1-Overview of the program
2-The budget of the program
3-Past policy decisions surrounding the policy's administration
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Since its inception in 1965, Medicare has been providing social insurance for Americans aged 65 and older and has expanded its coverage to younger people with disabilities and people with end stage renal disease and ALS. This article from Wikipedia provides a comprehensive overview of Medicare's history, recent legislation, and issues on funding and sustainability:
The three most recent Medicare related laws include the Balanced Budget Act of 1997; the Medicare Prescription Drug, Improvement, and Modernization Act of 2003; and the Patient Protection and Affordable Care Act of 2010.
Prior to 1997, Medicare coverage included Part A for hospital and inpatient services and Part B for outpatient care and physician visits. The Balanced Budget Act of 1997 allows beneficiaries to avail of "Medicare+Choice" or Part C plans, in which they receive their Part A and B benefits through private health insurance plans. This means that members can opt for additional benefits not covered under traditional Medicare such as dental care, vision care and gym or health club memberships by paying an additional monthly premium. In exchange, the patients' choice of providers is typically limited within the network provided by insurance plans; going outside the network may incur additional fees.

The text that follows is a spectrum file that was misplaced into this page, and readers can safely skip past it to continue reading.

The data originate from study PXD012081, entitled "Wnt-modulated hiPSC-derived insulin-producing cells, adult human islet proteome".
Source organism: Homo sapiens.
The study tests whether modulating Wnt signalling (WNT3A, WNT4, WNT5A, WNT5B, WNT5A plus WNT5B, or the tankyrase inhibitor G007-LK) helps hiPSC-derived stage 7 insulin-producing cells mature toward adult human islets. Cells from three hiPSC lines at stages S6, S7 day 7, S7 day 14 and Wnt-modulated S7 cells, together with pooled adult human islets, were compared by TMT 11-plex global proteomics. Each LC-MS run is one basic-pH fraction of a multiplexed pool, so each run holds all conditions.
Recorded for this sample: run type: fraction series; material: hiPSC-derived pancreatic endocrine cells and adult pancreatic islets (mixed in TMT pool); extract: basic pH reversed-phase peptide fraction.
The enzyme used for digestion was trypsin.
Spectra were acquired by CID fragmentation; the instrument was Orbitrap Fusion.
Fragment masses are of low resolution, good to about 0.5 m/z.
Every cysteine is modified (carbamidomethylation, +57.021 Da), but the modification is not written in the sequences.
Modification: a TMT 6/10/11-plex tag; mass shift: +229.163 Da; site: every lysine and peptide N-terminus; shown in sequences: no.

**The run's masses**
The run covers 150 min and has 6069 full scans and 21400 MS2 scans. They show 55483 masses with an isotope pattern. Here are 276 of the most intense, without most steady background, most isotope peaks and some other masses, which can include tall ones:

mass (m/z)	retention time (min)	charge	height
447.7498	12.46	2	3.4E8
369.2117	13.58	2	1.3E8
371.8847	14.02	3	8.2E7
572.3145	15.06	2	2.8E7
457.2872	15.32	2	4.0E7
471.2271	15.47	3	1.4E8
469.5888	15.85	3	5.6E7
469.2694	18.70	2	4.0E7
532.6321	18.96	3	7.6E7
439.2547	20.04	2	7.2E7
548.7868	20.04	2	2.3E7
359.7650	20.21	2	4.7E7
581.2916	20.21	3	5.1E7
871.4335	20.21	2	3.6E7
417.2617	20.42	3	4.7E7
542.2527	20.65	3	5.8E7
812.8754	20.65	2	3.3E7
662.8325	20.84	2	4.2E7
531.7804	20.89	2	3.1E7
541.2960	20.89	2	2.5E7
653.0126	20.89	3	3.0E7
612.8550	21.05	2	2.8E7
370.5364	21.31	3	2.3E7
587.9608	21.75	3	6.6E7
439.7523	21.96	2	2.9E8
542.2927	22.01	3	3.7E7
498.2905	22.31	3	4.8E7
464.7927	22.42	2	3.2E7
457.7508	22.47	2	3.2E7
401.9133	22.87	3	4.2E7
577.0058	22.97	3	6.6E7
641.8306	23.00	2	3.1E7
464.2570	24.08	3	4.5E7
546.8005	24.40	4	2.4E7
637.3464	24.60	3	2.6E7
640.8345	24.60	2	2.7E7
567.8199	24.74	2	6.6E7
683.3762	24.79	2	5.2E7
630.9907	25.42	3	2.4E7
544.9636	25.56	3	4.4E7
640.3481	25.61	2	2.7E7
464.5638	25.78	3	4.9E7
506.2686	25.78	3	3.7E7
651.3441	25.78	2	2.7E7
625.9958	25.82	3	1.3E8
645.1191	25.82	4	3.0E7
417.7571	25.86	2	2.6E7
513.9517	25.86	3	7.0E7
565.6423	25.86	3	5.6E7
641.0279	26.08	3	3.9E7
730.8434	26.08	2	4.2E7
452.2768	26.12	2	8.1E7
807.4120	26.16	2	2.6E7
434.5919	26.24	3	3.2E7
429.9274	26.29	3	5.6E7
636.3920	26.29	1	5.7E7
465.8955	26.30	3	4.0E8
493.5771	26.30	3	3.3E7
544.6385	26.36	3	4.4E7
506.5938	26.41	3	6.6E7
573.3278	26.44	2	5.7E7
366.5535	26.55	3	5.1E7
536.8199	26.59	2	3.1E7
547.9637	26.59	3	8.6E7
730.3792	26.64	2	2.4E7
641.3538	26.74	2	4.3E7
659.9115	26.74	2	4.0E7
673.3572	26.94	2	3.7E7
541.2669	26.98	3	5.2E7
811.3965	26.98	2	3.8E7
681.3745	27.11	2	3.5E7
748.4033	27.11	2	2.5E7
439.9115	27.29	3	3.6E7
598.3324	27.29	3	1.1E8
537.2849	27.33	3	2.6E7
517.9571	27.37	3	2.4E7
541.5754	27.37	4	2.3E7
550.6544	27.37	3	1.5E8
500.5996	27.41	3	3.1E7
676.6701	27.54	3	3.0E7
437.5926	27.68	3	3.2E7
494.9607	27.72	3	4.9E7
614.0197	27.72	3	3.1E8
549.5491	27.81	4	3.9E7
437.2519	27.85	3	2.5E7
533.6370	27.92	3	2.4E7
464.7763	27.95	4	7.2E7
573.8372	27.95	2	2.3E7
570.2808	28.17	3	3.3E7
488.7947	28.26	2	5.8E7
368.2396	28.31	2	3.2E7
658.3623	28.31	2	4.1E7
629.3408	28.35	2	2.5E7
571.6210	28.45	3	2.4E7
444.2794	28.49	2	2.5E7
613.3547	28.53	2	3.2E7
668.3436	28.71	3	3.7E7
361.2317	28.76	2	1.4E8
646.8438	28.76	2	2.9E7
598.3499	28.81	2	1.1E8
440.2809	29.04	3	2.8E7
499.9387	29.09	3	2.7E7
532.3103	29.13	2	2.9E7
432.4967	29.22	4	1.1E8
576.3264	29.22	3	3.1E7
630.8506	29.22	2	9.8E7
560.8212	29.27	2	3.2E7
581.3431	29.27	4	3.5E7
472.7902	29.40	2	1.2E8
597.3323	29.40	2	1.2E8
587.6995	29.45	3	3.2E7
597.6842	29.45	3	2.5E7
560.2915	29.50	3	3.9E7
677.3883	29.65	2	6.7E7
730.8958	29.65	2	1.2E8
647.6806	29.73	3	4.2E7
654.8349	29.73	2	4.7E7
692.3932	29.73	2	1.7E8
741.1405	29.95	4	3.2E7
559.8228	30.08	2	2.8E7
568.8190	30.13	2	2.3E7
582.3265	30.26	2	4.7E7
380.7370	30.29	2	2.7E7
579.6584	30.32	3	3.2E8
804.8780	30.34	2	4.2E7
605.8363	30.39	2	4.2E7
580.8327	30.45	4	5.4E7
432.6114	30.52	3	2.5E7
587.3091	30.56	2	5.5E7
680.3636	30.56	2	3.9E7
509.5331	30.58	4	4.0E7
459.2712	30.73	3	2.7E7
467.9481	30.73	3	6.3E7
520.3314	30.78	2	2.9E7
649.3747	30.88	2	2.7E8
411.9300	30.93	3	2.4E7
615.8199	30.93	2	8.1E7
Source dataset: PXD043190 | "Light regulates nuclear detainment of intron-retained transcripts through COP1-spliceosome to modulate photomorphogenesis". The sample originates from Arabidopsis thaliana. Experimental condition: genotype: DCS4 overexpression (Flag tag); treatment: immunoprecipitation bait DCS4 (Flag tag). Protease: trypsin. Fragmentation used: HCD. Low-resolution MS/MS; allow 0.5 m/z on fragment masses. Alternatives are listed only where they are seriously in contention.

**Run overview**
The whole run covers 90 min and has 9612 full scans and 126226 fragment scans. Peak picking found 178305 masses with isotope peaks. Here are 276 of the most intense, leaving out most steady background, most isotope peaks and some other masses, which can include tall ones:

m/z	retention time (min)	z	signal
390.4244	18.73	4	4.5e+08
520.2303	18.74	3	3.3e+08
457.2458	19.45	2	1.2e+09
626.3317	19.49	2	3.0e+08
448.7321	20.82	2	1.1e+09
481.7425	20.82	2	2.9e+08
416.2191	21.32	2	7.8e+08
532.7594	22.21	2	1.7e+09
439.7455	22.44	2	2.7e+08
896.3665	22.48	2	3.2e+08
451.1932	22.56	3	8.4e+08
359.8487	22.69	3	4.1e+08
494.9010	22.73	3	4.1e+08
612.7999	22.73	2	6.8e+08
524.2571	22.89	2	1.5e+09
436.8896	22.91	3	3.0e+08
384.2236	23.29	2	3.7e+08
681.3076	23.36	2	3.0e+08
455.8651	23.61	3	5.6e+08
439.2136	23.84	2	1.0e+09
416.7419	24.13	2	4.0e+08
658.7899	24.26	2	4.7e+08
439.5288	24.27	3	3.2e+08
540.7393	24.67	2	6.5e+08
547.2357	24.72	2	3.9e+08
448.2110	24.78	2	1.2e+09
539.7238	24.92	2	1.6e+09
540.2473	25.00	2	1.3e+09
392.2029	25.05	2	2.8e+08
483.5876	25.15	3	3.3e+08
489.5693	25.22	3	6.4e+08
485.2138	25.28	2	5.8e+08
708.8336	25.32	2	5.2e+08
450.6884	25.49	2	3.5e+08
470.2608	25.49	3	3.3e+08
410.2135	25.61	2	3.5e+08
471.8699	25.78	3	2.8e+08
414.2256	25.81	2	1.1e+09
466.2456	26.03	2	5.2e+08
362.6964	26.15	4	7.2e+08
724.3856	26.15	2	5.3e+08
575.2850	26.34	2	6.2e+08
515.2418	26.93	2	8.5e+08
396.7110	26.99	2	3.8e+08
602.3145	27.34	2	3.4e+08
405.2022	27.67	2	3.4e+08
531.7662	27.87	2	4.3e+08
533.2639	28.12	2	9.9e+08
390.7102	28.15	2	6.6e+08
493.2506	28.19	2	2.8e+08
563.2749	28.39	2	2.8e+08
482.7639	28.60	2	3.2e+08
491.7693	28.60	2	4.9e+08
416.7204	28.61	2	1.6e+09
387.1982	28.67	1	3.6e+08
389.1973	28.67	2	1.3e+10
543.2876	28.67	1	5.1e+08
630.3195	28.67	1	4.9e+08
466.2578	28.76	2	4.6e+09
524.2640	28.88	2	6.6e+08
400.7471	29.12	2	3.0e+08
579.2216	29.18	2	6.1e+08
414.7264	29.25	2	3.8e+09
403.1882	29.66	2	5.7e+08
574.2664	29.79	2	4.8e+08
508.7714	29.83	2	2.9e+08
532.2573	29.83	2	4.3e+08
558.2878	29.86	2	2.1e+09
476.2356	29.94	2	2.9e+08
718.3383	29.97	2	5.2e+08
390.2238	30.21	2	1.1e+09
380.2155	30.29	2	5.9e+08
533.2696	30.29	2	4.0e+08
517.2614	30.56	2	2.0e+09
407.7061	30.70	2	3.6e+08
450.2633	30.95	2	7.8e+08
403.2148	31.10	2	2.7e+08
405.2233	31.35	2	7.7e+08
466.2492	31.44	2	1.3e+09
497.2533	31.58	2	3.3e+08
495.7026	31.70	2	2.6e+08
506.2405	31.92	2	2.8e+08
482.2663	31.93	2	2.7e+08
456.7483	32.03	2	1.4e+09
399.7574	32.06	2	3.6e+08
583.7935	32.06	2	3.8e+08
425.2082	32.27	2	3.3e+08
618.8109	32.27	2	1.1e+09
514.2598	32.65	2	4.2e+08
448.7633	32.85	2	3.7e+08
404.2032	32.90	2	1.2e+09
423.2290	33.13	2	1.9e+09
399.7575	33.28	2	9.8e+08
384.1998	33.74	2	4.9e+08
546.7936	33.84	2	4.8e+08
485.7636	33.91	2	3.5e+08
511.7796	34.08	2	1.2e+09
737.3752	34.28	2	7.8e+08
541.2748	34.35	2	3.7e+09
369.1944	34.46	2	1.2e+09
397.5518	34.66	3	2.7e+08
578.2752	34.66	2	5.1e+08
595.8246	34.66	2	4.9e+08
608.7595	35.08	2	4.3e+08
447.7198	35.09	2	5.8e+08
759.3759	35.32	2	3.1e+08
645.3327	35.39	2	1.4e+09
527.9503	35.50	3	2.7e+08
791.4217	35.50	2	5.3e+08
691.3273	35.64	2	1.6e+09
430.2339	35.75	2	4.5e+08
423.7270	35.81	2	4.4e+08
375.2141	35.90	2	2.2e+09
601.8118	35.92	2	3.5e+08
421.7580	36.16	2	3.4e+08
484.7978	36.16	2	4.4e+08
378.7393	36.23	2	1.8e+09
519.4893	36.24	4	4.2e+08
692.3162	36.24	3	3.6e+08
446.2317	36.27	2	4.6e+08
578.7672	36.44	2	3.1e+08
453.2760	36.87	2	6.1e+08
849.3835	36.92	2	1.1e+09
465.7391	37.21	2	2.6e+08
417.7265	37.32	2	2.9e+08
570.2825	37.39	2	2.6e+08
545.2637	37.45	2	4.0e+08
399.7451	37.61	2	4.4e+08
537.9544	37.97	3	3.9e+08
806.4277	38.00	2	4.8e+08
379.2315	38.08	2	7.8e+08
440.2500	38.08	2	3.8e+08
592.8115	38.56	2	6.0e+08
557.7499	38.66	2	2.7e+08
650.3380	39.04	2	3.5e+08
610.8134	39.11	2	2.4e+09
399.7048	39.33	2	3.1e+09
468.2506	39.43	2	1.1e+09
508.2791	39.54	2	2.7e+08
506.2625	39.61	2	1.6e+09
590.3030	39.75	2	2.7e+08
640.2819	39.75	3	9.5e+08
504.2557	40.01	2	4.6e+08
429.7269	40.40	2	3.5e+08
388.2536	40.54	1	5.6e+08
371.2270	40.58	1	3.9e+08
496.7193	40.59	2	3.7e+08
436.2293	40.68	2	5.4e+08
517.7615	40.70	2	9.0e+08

The Medicare Prescription Drug, Improvement, and Modernization Act of 2003 allows for the inclusion of prescription drug coverage (Part D) either as a stand-alone Prescription Drug Plan or as a Medicare Advantage Plan, which includes prescription drugs and other coverage provided by Part C. Like Part C, Part D is essentially designed and implemented by private insurance companies, though it is regulated and approved by Medicare. Patients are given the freedom to choose which drugs or drug classes they wish to cover and the level of coverage they require.
Finally, the Patient Protection and Affordable Care Act of 2010 was enacted in an attempt to reduce costs through several mechanisms. Payments to privately managed Medicare Advantage plans were reduced to more closely approximate payments under traditional Medicare. Annual increases in payments to physicians and hospitals serving a greater share of low-income patients were also slightly reduced. An Independent Payment Advisory Board was created to provide ...
The expert examines policy issues-medicare. The past policy decisions surrounding the policy administrations are determined.